Saving Our Sons

Saving Our Sons

by Marita Golden
     
 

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Marita Golden began her writing career with Migrations Of The Heart, a memoir about living with her husband in his native Nigeria. In Migrations, Golden tells how it was only with the birth of her child -- a son -- that she was truly respected, for in that culture males are held in highest esteem. Ten years later, Golden presents, in essence, her

Overview

Marita Golden began her writing career with Migrations Of The Heart, a memoir about living with her husband in his native Nigeria. In Migrations, Golden tells how it was only with the birth of her child -- a son -- that she was truly respected, for in that culture males are held in highest esteem. Ten years later, Golden presents, in essence, her son's story. Michael is now in his teens and he, his mother, and his stepfather are haunted by this statistic: The leading cause of death among black males under 21 is homicide. The boy who was surrounded by a warm, loving African tribe is now the kid who arrives home horrified by shootings in his school hallways, and reports that friends are stopped by police for no other reason than that they are black. The son who was revered in one country is, in the U.S., looked upon with scorn by whites and a deep, aching fear by his fellow African-Americans that his life may be casually taken. Through the story of raising her own son, Golden confronts the explosive issues. In her search for the causes of the violence, Golden reassesses the legacy of her own generation's struggle for civil rights. She interviews psychologists, leading African-American thinkers, as well as young black men -- criminals and scholars alike. She asks Lonise Bias, the mother of Len and Jay Bias, how she became an indelible symbol of many parents whose suffering has been transformed into public action. Marita Golden infuses this sociological drama with the hope only a mother's love can engender.

Editorial Reviews

Publishers Weekly - Publisher's Weekly
``As the mother of a black son, I have raised my child with a trembling hand that clutches and leads,'' declares novelist Golden (And Do Remember Me). Though her book title is overbroad and her narrative a bit jagged, she crafts a moving story, mainly of raising her son, Michael, whose middle-class status is no badge of protection from cops or peers. With family ties frayed by mobility, Golden has built a community with friends, but is estranged from her Nigerian ex-husband and wonders if Michael suffers without a father figure. In the course of her tale, Golden marries a man Michael likes, and eventually takes her son to a happy reunion with his father in Lagos, Nigeria. She mixes accounts of Michael's struggles in school and his shoplifting episode with meditations on D.C.'s mean streets and meeting the mothers of sons killed by drugs or convicted of murder. Racism must be dismantled, she knows, but she also argues that the ``first line of defense against racism'' is self-discipline. And, she adds, just as forgiving Michael's father was a vital act of motherhood for her, black men and women must practice forgiveness of each other in order to help save their community. (Jan.)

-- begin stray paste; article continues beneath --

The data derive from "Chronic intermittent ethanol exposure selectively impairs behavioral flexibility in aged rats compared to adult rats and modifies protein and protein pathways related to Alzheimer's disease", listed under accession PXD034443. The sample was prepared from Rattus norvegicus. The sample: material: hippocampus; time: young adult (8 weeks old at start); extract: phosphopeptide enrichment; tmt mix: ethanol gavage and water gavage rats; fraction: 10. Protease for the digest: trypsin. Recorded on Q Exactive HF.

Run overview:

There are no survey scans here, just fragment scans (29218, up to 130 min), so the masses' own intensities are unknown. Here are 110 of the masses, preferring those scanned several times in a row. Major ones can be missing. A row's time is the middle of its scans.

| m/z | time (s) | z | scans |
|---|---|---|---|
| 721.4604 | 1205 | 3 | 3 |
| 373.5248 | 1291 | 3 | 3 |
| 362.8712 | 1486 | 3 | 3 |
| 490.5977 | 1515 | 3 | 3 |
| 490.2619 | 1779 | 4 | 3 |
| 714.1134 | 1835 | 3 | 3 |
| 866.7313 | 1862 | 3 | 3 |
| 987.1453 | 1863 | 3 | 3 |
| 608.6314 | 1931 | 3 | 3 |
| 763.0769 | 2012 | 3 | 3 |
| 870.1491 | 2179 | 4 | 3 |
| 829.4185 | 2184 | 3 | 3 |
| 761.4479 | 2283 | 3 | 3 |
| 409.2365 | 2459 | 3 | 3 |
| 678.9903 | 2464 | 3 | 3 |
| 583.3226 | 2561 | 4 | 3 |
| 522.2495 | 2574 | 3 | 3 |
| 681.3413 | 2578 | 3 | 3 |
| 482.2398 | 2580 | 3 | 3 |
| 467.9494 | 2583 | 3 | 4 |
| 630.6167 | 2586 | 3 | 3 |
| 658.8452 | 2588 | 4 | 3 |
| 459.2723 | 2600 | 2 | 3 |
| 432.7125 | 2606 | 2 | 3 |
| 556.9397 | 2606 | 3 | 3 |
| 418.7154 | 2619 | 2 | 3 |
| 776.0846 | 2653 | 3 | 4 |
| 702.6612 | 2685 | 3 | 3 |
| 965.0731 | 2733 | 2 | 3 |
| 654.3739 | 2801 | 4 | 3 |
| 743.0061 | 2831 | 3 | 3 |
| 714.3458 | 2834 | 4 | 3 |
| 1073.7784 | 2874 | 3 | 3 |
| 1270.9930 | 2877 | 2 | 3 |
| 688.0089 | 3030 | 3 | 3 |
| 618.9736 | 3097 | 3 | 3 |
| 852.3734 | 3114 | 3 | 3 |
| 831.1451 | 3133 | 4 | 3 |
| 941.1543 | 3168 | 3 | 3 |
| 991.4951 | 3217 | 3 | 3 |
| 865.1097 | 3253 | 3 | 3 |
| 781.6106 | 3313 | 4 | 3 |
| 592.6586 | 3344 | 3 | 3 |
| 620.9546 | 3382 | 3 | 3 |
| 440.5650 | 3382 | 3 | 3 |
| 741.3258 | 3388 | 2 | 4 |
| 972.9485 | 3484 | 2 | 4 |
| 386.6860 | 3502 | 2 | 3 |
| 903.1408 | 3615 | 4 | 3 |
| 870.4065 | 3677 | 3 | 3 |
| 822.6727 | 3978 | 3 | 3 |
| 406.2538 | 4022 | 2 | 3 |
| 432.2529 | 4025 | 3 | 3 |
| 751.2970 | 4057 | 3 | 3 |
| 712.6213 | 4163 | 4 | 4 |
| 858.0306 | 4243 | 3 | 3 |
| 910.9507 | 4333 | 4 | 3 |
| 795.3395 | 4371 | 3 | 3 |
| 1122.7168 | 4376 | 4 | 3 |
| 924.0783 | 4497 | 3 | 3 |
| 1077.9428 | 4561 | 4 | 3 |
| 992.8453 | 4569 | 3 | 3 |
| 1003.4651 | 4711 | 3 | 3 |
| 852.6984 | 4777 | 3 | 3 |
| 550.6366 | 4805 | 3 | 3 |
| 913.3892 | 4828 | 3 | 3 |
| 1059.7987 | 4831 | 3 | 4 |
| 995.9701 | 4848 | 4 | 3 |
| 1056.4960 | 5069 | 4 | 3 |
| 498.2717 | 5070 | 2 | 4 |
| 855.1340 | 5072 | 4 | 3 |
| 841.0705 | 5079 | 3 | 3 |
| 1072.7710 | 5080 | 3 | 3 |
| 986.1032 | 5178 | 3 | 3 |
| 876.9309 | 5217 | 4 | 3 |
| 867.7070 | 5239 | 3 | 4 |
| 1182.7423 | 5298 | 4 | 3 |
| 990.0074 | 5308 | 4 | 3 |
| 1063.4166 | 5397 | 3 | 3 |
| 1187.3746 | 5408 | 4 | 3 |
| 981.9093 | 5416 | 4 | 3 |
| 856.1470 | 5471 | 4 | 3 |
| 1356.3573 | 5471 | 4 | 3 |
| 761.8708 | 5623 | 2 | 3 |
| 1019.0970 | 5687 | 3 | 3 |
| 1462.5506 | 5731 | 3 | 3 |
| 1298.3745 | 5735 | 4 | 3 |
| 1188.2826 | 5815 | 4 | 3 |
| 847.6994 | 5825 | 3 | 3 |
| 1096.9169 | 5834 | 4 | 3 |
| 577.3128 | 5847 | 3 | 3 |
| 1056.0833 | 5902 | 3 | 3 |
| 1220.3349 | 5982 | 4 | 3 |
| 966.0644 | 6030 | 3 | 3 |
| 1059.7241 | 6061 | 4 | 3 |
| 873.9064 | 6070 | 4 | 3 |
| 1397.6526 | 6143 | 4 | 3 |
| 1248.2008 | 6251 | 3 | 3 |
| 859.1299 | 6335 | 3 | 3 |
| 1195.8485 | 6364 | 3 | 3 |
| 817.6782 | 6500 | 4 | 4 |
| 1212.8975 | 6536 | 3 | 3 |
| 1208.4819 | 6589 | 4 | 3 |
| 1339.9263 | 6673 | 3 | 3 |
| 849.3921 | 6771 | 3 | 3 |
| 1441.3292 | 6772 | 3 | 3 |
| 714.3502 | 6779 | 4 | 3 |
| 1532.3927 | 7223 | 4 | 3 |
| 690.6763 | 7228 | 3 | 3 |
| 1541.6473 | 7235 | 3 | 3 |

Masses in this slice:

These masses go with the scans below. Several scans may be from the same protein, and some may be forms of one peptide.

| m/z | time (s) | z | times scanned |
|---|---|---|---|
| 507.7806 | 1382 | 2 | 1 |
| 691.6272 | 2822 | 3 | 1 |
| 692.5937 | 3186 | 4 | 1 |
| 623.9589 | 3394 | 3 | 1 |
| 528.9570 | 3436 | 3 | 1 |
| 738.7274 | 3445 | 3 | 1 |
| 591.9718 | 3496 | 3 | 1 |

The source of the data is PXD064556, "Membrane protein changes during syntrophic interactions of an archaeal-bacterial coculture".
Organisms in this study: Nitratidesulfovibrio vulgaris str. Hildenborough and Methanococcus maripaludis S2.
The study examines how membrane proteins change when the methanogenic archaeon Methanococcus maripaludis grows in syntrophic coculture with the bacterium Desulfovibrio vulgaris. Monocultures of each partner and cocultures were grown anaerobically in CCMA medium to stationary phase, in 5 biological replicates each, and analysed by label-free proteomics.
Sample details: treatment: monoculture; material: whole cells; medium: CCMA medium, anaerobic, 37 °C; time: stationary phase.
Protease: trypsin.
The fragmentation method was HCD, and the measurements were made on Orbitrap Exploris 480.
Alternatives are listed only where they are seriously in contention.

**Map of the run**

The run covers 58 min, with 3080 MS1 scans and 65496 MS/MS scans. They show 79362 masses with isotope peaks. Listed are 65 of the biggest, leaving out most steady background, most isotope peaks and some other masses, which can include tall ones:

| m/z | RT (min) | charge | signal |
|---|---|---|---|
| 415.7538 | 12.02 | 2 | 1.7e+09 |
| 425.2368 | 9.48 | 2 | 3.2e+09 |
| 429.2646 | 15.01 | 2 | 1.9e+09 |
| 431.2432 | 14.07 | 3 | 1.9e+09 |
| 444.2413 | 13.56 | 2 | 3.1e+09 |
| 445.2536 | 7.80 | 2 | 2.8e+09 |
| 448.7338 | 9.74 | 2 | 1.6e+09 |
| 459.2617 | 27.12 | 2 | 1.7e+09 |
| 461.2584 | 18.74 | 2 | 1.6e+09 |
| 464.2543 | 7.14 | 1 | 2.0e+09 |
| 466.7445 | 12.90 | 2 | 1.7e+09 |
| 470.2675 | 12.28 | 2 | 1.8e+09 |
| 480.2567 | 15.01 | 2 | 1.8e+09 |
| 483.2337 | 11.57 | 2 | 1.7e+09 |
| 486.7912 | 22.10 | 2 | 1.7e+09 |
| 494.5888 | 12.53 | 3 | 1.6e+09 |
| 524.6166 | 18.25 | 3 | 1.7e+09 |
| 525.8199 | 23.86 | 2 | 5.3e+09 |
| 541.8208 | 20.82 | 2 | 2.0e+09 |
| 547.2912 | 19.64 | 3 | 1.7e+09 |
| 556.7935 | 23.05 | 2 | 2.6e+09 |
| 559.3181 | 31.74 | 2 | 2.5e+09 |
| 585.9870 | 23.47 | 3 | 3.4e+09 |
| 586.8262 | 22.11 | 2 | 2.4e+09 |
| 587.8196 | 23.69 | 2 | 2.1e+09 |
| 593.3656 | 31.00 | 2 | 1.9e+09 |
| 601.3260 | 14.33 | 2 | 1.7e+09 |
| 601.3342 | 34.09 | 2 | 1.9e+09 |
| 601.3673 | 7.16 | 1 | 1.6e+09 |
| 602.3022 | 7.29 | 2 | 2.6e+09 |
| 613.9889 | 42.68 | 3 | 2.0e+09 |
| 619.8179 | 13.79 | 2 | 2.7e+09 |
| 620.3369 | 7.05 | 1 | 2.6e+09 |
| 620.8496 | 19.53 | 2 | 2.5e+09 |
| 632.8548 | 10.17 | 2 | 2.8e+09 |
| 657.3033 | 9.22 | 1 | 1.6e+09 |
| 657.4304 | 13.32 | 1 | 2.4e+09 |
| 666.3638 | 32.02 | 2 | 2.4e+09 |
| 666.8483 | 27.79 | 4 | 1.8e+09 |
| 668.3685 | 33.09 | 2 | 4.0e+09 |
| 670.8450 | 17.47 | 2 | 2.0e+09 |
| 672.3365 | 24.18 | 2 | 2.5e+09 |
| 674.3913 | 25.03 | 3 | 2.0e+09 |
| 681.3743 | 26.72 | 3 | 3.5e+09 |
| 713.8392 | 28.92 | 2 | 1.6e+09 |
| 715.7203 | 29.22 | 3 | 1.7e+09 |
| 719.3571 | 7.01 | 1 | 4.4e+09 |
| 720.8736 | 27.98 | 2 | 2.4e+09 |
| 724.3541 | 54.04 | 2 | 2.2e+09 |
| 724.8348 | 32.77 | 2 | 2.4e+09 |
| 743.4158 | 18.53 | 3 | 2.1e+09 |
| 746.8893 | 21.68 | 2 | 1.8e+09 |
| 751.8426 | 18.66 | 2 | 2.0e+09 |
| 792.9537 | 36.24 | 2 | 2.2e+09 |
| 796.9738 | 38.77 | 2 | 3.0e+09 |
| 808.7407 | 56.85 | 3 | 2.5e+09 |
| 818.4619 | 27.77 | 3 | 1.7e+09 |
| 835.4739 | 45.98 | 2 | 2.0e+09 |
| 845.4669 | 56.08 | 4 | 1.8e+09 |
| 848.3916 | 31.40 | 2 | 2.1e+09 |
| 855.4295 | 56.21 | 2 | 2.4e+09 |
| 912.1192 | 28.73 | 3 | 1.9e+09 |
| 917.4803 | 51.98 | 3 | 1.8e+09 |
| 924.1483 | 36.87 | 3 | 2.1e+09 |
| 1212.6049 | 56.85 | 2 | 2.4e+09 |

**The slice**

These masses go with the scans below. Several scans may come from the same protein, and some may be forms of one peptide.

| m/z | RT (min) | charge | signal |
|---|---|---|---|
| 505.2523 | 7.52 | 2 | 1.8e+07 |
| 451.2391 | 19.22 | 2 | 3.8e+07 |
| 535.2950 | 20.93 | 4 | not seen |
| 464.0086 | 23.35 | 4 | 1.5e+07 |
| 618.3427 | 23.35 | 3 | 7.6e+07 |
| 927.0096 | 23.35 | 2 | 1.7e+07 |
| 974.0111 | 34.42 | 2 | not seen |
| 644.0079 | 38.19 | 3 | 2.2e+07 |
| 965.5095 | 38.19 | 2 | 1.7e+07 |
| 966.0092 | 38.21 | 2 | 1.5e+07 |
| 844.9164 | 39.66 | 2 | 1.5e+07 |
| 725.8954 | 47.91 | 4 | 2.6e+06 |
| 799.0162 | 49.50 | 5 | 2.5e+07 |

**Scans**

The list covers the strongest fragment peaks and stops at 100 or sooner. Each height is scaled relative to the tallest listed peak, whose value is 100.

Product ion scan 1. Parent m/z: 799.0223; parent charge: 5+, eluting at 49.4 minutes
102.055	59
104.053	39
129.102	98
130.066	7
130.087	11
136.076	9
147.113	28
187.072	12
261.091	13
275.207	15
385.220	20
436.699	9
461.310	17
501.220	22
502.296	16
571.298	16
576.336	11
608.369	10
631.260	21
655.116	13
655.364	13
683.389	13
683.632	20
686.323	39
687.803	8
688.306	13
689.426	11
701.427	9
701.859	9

Library Journal
In a sensitive and beautifully written autobiographical testimony, novelist Golden (Long Distance Life, LJ 9/1/89) interweaves diary entries with her exploration of what it means to parent a black male adolescent in the turmoil of today's society. Her understanding is heightened by the fact that for the first decade of his life she raised her son in Nigeria, a country largely free of racism and violence that reveres young males. Golden's fears and hopes make the problems of crime and violence, racism, and parenting very real. A book whose readership should not be limited to African Americans, this is strongly recommended for every library. [Previewed in Prepub Alert, LJ 9/1/94.]-Kay Brodie, Chesapeake College, Wye Mills, Md.

Product Details

ISBN-13:
9780385473033
Publisher:
Knopf Doubleday Publishing Group
Publication date:
12/28/1995
Pages:
212
Product dimensions:
5.50(w) x 8.50(h) x 0.50(d)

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